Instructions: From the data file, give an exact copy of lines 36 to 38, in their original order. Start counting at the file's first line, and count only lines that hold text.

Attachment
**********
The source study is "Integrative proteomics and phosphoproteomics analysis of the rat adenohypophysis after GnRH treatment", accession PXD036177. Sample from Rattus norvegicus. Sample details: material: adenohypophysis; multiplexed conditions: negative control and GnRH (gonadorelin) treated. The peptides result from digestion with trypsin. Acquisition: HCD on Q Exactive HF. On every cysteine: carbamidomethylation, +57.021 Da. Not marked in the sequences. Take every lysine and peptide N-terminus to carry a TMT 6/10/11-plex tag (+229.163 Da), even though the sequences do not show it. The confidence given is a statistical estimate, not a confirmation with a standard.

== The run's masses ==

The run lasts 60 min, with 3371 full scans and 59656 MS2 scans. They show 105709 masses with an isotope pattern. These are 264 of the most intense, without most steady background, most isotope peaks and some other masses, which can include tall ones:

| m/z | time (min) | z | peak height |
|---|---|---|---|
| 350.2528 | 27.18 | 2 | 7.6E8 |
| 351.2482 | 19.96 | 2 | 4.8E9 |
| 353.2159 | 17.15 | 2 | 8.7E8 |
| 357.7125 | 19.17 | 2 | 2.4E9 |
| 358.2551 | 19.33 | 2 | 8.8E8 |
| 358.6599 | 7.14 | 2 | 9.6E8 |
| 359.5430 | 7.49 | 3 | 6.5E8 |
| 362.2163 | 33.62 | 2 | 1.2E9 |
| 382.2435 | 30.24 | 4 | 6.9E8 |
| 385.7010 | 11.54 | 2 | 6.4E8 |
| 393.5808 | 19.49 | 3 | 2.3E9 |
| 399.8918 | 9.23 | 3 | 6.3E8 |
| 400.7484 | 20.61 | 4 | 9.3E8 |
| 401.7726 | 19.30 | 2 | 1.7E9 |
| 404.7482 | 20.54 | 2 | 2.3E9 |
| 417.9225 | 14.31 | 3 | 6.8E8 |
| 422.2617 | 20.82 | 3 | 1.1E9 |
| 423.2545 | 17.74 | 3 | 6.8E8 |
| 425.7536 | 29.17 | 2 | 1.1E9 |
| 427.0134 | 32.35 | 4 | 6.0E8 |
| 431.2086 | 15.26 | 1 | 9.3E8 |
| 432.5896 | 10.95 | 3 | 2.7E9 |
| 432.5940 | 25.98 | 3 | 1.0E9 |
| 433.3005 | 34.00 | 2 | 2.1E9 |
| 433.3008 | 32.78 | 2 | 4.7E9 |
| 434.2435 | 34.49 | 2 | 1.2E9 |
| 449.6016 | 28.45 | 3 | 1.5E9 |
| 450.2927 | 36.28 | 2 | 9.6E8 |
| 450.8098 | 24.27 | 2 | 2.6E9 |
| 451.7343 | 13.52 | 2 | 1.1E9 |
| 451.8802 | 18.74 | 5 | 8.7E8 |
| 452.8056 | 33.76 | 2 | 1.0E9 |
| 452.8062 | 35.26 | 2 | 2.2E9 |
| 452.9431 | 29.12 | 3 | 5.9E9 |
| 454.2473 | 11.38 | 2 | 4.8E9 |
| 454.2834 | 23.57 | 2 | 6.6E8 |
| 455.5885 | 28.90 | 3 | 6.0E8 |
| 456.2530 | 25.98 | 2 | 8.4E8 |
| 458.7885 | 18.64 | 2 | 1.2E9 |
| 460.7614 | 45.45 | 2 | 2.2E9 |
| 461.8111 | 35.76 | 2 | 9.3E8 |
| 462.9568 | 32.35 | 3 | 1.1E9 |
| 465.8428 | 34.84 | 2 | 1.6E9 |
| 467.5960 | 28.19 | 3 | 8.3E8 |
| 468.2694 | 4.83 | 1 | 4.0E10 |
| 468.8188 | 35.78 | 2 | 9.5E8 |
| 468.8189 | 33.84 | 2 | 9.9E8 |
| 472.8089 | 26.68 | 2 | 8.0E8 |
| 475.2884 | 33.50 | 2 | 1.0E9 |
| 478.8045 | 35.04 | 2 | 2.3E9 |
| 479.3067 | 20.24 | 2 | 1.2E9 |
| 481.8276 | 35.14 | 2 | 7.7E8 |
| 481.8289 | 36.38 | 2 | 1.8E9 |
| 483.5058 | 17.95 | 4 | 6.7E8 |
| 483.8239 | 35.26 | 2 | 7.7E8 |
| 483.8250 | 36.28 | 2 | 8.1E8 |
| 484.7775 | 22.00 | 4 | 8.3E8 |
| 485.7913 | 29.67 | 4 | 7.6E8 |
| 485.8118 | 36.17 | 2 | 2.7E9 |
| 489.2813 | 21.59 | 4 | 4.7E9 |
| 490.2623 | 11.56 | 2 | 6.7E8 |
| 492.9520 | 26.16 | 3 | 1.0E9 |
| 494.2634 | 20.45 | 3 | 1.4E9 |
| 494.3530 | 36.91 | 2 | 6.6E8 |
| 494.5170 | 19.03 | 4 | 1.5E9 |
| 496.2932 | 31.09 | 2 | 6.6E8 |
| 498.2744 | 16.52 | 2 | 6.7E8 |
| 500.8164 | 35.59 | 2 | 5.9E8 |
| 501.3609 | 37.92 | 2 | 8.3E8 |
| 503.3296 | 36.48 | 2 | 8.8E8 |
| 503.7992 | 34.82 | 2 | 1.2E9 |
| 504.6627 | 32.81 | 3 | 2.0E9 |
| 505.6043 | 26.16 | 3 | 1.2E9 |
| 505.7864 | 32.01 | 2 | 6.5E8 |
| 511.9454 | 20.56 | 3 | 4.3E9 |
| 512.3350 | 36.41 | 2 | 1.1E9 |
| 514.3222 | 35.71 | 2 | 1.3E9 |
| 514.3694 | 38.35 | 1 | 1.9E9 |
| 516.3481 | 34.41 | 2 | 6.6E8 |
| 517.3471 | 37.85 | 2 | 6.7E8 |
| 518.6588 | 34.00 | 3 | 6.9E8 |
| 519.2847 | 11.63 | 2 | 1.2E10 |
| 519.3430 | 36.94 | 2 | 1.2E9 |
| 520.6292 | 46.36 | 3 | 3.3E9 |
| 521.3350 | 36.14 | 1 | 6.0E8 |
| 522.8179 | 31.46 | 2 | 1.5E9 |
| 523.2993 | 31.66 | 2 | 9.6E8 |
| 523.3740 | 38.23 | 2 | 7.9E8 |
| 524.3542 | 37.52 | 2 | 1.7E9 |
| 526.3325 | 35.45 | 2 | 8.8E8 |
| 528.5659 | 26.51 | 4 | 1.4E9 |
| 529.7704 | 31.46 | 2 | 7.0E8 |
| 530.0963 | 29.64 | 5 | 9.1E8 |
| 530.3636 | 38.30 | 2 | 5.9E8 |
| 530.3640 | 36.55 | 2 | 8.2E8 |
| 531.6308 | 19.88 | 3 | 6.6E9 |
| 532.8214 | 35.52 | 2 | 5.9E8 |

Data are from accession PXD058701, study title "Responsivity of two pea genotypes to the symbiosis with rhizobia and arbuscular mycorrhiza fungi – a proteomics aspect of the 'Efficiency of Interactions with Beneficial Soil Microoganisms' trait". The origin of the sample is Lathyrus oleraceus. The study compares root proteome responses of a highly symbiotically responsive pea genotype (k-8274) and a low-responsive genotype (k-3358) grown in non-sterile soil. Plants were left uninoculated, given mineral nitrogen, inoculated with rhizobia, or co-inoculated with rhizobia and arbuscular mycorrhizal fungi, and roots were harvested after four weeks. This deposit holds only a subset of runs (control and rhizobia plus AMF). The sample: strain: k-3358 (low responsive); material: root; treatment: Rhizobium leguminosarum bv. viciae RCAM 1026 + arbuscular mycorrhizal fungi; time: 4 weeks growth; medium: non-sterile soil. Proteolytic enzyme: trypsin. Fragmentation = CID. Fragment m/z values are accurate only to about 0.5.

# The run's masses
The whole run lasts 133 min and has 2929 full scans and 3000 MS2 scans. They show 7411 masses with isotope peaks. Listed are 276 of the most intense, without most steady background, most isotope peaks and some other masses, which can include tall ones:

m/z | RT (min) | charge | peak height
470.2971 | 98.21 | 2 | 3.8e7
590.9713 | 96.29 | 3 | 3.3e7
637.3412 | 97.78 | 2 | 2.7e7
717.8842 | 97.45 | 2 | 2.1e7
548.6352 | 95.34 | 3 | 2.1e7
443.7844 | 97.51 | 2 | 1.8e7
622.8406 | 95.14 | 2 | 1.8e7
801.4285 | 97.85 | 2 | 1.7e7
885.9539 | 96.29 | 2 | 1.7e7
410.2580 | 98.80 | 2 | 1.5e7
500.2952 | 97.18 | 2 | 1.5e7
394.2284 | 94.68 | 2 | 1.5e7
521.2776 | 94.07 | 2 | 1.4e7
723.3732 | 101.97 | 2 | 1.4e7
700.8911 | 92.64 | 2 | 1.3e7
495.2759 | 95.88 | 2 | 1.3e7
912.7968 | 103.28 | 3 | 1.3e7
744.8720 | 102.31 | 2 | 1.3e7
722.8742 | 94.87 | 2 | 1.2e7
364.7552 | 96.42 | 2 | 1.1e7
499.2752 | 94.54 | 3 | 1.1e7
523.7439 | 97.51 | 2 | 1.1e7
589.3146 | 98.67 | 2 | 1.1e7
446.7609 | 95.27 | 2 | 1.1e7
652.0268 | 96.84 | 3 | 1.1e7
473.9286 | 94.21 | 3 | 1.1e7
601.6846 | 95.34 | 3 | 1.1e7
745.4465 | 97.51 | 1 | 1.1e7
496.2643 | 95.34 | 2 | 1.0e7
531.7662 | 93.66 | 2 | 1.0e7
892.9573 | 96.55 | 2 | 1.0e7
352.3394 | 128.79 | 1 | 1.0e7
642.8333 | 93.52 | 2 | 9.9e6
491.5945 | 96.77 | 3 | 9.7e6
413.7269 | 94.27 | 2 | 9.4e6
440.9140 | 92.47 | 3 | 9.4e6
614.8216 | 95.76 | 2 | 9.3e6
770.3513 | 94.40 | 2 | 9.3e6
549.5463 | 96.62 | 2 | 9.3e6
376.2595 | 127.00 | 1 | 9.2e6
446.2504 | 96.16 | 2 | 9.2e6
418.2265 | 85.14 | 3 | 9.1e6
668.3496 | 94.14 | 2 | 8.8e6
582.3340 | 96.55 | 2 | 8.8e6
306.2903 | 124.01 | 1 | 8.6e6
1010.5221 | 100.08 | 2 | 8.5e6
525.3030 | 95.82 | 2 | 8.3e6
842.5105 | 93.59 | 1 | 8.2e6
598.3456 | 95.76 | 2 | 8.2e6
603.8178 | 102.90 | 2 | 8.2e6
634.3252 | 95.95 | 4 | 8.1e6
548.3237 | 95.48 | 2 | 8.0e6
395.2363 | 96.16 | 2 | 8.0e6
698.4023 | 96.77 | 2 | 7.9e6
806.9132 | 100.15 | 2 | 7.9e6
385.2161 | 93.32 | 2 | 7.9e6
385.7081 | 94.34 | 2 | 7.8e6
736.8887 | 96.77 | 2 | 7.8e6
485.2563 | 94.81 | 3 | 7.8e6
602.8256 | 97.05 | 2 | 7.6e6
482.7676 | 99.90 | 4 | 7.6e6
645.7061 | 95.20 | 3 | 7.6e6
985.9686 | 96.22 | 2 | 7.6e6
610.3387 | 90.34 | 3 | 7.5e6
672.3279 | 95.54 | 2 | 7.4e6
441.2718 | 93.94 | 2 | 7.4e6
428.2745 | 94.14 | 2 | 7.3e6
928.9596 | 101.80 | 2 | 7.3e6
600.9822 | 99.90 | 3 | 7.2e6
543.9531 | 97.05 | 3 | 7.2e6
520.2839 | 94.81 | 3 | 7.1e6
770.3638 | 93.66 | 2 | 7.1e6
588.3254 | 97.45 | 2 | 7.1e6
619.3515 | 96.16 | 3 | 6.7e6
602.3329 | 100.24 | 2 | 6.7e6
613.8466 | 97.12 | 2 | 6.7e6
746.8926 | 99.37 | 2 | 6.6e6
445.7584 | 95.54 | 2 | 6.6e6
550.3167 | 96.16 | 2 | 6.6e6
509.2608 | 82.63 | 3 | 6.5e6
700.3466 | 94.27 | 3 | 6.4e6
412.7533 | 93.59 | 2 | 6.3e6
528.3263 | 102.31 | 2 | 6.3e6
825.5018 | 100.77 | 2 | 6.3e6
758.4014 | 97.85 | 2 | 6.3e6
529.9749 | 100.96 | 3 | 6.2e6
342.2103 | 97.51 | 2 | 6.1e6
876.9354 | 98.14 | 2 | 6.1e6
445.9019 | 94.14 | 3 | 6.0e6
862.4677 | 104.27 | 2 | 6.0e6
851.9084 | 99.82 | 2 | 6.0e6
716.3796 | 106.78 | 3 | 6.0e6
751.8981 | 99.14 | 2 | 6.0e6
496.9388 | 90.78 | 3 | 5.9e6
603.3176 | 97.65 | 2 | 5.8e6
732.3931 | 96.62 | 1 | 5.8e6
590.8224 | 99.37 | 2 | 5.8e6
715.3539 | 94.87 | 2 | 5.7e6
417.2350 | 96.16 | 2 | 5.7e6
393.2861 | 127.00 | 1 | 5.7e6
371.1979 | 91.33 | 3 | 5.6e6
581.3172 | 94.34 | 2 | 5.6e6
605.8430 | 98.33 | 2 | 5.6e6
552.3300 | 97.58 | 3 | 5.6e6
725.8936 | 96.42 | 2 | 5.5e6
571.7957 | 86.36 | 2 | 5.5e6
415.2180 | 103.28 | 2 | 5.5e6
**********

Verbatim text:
| 451.8802 | 18.74 | 5 | 8.7E8 |
| 452.8056 | 33.76 | 2 | 1.0E9 |
| 452.8062 | 35.26 | 2 | 2.2E9 |